On the recent night in Thurles that Tipperary's All-Ireland U-21 winners were presented with their medals, the words of team manager Liam Cahill carried a jolting resonance.
Addressing their Munster title-winning minors, who were also being honoured on the night, Cahill told them: "I welcome the minors into adult hurling and remind them now that the day of mammy and daddy no longer exists!"
The Ballingarry man, again, made no secret of his desire to be Tipp's senior manager in the future. But for Liam Sheedy's dramatic decision to return, Cahill would have been the obvious choice to take over from the departing Michael Ryan. That U-21 victory last August, against a star-studded Cork team, represented a remarkable expression of determination and selfless work ethic.
Cahill's view is that those qualities have, too often, been missing from Tipp's senior squad in recent seasons. It's certainly a sobering thought that, since winning the Liam MacCarthy Cup so spectacularly in 2016, Tipp have triumphed in just three of nine championship games played.
During that time, of course, they've also suffered two league final defeats, both psychologically harmful.
So the perception that Tipp need, above all, to toughen up under Sheedy now is widespread within the county. Cahill's U-21s won a title - ostensibly - they had no right to, something Tipp's seniors may have to do too if Sheedy's return is to be an instant success.
Their bid for a first National League crown since 2008 begins in Thurles tomorrow with the arrival of a Clare team that had ten points to spare over them in the recent Munster League final.
And the concession of four goals that day in Limerick exposed such a vast, unpoliced canyon between Tipp's two defensive lines, it was tempting to wonder if Sheedy's men were fatigued after eight weeks of (reputedly) high-octane training or simply sitting on their homework.
Clare certainly looked a good deal further down the road in terms of the pace and coherence of their hurling, yet joint managers - Donal Moloney and Gerry O'Connor - will know too that winning a league (as Clare did under Davy Fitz three years back) won't resolve growing impatience within the county to harvest hurling's biggest prizes with this so-called "golden generation".
They were, literally, inches away from making last year's All-Ireland final and it would be a surprise if a first Munster title since '98 isn't now the priority.
That said, few counties recognise better than Clare the nutrient to be taken from victories over Tipp, so tomorrow night's contest should - at the very least - kick-start this league with a game of an authentic pulse.
Kilkenny set sail on Sunday at home to Cork, knowing that last year's title brought them within range of equalling Tipp's record 19 crowns. That in itself is sure to be motivation for Brian Cody's admittedly depleted squad, the manager now chasing an extraordinary 43rd hurling title in his 21st year at the helm.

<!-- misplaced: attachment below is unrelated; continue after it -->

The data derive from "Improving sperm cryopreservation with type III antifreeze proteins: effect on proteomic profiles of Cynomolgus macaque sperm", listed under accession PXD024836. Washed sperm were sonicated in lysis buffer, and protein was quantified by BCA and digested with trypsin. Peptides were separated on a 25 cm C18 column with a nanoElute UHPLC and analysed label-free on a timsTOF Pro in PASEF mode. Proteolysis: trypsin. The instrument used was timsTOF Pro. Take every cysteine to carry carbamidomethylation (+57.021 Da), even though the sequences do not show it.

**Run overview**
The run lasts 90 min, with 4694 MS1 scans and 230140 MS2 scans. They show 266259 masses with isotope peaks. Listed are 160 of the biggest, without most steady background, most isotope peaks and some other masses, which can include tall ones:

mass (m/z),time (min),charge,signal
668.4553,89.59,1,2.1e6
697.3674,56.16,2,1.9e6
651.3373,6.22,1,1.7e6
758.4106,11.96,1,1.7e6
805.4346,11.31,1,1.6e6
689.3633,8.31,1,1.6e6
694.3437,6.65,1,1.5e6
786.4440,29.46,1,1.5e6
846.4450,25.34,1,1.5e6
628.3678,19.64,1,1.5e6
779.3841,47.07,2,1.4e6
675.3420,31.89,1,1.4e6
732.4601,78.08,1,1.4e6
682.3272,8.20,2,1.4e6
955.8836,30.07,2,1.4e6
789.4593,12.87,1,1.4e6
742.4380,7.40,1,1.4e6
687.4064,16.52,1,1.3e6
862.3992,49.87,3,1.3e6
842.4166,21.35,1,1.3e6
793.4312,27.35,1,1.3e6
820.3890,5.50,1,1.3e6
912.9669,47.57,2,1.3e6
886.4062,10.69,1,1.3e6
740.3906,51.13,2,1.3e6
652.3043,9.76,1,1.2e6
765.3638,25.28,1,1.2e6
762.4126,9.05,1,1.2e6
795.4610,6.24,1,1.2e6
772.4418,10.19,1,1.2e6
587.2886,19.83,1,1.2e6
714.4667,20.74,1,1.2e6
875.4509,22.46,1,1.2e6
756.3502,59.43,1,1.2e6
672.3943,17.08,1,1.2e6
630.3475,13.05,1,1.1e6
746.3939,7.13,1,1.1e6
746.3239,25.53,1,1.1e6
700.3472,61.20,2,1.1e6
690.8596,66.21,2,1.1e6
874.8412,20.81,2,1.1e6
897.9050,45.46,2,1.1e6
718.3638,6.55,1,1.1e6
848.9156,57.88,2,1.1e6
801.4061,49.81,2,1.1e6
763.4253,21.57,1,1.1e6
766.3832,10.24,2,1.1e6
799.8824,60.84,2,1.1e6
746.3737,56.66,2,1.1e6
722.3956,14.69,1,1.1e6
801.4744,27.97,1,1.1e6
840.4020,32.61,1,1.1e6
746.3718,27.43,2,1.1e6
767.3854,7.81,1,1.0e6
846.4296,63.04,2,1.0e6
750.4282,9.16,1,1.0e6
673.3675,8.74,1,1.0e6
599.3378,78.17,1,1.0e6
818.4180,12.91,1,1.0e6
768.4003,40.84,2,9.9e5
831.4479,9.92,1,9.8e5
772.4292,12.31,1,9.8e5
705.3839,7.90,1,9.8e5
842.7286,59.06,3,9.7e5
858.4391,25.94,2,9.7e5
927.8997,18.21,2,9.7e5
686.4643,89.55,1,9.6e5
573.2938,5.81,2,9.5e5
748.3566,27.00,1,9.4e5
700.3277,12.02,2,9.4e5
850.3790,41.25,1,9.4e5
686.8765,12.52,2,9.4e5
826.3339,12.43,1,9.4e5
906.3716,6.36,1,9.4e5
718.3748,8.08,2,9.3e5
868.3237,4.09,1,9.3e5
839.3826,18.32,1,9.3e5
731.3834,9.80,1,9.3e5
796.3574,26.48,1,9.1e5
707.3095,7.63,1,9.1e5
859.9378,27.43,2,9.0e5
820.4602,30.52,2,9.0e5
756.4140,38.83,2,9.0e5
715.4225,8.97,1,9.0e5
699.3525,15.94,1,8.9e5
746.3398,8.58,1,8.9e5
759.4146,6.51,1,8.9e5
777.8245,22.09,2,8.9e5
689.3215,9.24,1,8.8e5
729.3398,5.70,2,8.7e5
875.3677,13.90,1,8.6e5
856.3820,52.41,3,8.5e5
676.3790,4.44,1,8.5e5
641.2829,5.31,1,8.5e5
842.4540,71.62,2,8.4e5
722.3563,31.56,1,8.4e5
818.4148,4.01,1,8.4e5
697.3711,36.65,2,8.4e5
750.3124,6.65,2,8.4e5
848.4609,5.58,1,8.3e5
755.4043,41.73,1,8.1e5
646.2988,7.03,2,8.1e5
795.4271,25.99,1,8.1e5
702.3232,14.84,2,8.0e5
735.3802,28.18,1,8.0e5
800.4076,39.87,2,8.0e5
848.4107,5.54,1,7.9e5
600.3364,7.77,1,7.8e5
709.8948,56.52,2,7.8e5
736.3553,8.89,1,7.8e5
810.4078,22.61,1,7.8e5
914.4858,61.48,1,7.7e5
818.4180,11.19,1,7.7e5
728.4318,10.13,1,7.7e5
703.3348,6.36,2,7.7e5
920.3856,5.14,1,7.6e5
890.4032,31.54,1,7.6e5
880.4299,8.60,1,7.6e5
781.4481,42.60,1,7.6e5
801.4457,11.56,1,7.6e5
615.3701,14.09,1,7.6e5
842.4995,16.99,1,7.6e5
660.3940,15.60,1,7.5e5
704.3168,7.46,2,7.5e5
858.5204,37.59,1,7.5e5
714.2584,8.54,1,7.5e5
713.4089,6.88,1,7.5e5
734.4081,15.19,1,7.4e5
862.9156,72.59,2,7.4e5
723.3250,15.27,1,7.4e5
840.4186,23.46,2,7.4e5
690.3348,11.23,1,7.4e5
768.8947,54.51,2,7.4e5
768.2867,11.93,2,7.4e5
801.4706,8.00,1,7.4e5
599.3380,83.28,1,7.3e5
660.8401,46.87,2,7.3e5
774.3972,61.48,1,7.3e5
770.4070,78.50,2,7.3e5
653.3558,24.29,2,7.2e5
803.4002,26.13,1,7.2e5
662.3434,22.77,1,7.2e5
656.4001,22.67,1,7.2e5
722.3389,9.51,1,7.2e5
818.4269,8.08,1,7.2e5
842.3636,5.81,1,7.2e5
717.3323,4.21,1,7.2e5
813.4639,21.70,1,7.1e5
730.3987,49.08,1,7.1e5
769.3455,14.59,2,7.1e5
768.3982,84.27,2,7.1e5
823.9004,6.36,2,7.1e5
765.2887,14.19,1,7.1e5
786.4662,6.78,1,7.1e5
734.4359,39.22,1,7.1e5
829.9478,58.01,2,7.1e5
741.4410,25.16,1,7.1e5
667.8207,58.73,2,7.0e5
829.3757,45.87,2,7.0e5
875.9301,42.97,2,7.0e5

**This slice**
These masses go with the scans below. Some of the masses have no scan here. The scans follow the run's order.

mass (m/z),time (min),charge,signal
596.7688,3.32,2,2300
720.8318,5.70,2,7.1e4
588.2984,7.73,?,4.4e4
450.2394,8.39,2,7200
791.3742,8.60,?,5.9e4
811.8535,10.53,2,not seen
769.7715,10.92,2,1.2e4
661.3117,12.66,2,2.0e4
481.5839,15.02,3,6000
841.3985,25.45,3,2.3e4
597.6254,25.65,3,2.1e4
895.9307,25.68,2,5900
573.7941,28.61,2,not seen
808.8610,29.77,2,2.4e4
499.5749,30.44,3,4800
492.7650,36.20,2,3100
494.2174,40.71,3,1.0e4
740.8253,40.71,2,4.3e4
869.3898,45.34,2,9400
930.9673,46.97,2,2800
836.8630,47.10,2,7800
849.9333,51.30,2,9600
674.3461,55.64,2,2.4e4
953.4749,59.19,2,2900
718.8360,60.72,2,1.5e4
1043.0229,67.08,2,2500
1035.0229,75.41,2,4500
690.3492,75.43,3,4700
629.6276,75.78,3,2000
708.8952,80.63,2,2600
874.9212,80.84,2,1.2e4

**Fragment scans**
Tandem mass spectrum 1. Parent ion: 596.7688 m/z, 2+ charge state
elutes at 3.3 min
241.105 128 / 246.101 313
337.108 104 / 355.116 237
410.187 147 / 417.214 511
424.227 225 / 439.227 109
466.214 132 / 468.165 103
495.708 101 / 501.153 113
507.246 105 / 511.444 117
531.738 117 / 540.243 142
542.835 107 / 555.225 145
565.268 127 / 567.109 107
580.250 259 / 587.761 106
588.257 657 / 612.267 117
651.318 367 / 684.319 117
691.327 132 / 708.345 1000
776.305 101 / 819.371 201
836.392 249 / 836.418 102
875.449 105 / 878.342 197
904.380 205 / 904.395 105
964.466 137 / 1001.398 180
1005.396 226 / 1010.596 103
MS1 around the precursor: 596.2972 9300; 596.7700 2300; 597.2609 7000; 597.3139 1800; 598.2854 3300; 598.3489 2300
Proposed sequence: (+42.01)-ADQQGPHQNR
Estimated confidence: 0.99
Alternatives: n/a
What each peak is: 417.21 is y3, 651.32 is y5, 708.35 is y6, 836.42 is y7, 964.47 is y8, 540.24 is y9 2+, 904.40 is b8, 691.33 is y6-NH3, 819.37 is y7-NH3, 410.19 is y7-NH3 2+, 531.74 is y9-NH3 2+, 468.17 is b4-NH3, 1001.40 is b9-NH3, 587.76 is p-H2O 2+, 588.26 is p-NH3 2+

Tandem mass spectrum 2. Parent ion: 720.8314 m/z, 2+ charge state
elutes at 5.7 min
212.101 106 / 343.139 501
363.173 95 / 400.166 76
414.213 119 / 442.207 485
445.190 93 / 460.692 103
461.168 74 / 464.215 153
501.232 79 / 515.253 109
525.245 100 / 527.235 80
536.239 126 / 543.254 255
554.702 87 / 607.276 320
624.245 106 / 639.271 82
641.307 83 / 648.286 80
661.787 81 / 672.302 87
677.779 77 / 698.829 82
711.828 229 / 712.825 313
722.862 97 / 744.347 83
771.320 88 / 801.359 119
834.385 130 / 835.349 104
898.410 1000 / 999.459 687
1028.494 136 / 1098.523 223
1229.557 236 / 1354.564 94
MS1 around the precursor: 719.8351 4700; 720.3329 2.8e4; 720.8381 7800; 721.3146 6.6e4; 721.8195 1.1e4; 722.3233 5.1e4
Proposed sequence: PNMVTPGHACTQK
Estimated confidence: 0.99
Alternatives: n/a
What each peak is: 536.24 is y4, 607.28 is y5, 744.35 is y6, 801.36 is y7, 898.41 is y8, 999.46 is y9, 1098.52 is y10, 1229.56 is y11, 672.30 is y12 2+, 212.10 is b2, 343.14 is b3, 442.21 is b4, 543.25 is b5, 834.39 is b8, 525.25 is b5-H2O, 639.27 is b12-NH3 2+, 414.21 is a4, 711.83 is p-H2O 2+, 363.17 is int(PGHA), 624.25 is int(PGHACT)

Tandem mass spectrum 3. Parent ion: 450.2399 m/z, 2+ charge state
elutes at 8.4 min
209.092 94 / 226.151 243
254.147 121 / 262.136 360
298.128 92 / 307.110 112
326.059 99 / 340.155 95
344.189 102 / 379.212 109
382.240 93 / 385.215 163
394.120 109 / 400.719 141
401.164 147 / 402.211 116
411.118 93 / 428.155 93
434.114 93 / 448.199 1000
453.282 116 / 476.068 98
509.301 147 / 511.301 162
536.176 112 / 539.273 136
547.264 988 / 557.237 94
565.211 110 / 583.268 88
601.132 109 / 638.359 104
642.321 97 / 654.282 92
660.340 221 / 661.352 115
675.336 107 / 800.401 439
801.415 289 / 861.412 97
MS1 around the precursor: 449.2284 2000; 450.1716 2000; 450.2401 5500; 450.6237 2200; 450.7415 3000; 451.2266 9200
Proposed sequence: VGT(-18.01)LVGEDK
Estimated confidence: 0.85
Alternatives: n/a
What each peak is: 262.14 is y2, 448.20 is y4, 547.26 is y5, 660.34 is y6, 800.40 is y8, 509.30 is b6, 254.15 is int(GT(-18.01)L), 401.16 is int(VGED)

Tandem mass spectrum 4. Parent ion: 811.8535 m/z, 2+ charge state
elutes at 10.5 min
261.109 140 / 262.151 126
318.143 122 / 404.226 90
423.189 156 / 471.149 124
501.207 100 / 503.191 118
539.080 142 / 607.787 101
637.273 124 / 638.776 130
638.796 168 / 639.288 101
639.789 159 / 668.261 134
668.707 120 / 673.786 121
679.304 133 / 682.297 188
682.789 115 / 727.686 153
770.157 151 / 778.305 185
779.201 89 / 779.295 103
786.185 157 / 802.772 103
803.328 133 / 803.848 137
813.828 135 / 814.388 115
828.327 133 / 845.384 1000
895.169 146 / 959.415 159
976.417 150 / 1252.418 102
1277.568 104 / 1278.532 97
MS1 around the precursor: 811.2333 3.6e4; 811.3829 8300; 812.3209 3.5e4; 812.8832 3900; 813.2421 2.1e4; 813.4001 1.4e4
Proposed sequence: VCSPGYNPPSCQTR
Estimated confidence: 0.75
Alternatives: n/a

Kilkenny lost their opening two games to Cork and Clare last year, prompting many to tip them for relegation from 1A. Their response? Six successive victories and a league crown that pretty much nobody saw coming.
That said, Ballyhale's involvement in the All-Ireland club championship means that Cody could yet be without Joey Holden, TJ Reid and Colin Fennelly for the entire league.
Cork don't tend to enjoy winter hurling and, though they have home games against Wexford, Clare and Tipperary coming, a defeat in Nowlan Park on Sunday could conceivably dilute their interest in the competition from the off.
The fact that there is no relegation to 1B this year certainly changes Wexford's perspective as they prepare to host All-Ireland champions Limerick at Innovate Wexford Park. Davy Fitzgerald has spoken of a need to recalibrate Wexford's league exertions after successive seasons in which they seemed to flat-spot at the All-Ireland quarter-final stage.
Winning promotion to 1A represented a major step forward for the team in Davy's first year; retaining that status brought abundant kudos in his second.
It will be a worry to their supporters that Rory O'Connor required further knee surgery this winter, but the Rathnure 20-year-old is an exceptional talent and, if Fitzgerald can get him firing in a forward line with the likes of Conor McDonald, Lee Chin, Paul Morris and Liam óg McGovern, Wexford will be a handful for any opponent.
Limerick come to this season, naturally, as the team with a target on its forehead.
How they handle that is anybody's guess, albeit management and players have - thus far - delivered a virtual seminar in common sense and self-awareness. That said, seldom can All-Ireland champions have seen so many dangers ahead of them leaving the harbour, so Limerick will - presumably - hope to start in Wexford tomorrow as they intend to continue.
This league, as ever, will mean different things to different people. But maybe nobody in 1A needs to gain more from it than Liam Sheedy.
There could be few more challenging environments for reigning league and All-Ireland champions, gearing up for a tilt at an unprecedented fifth successive Sam Maguire, than an opening league match away to the only team that beat them last year.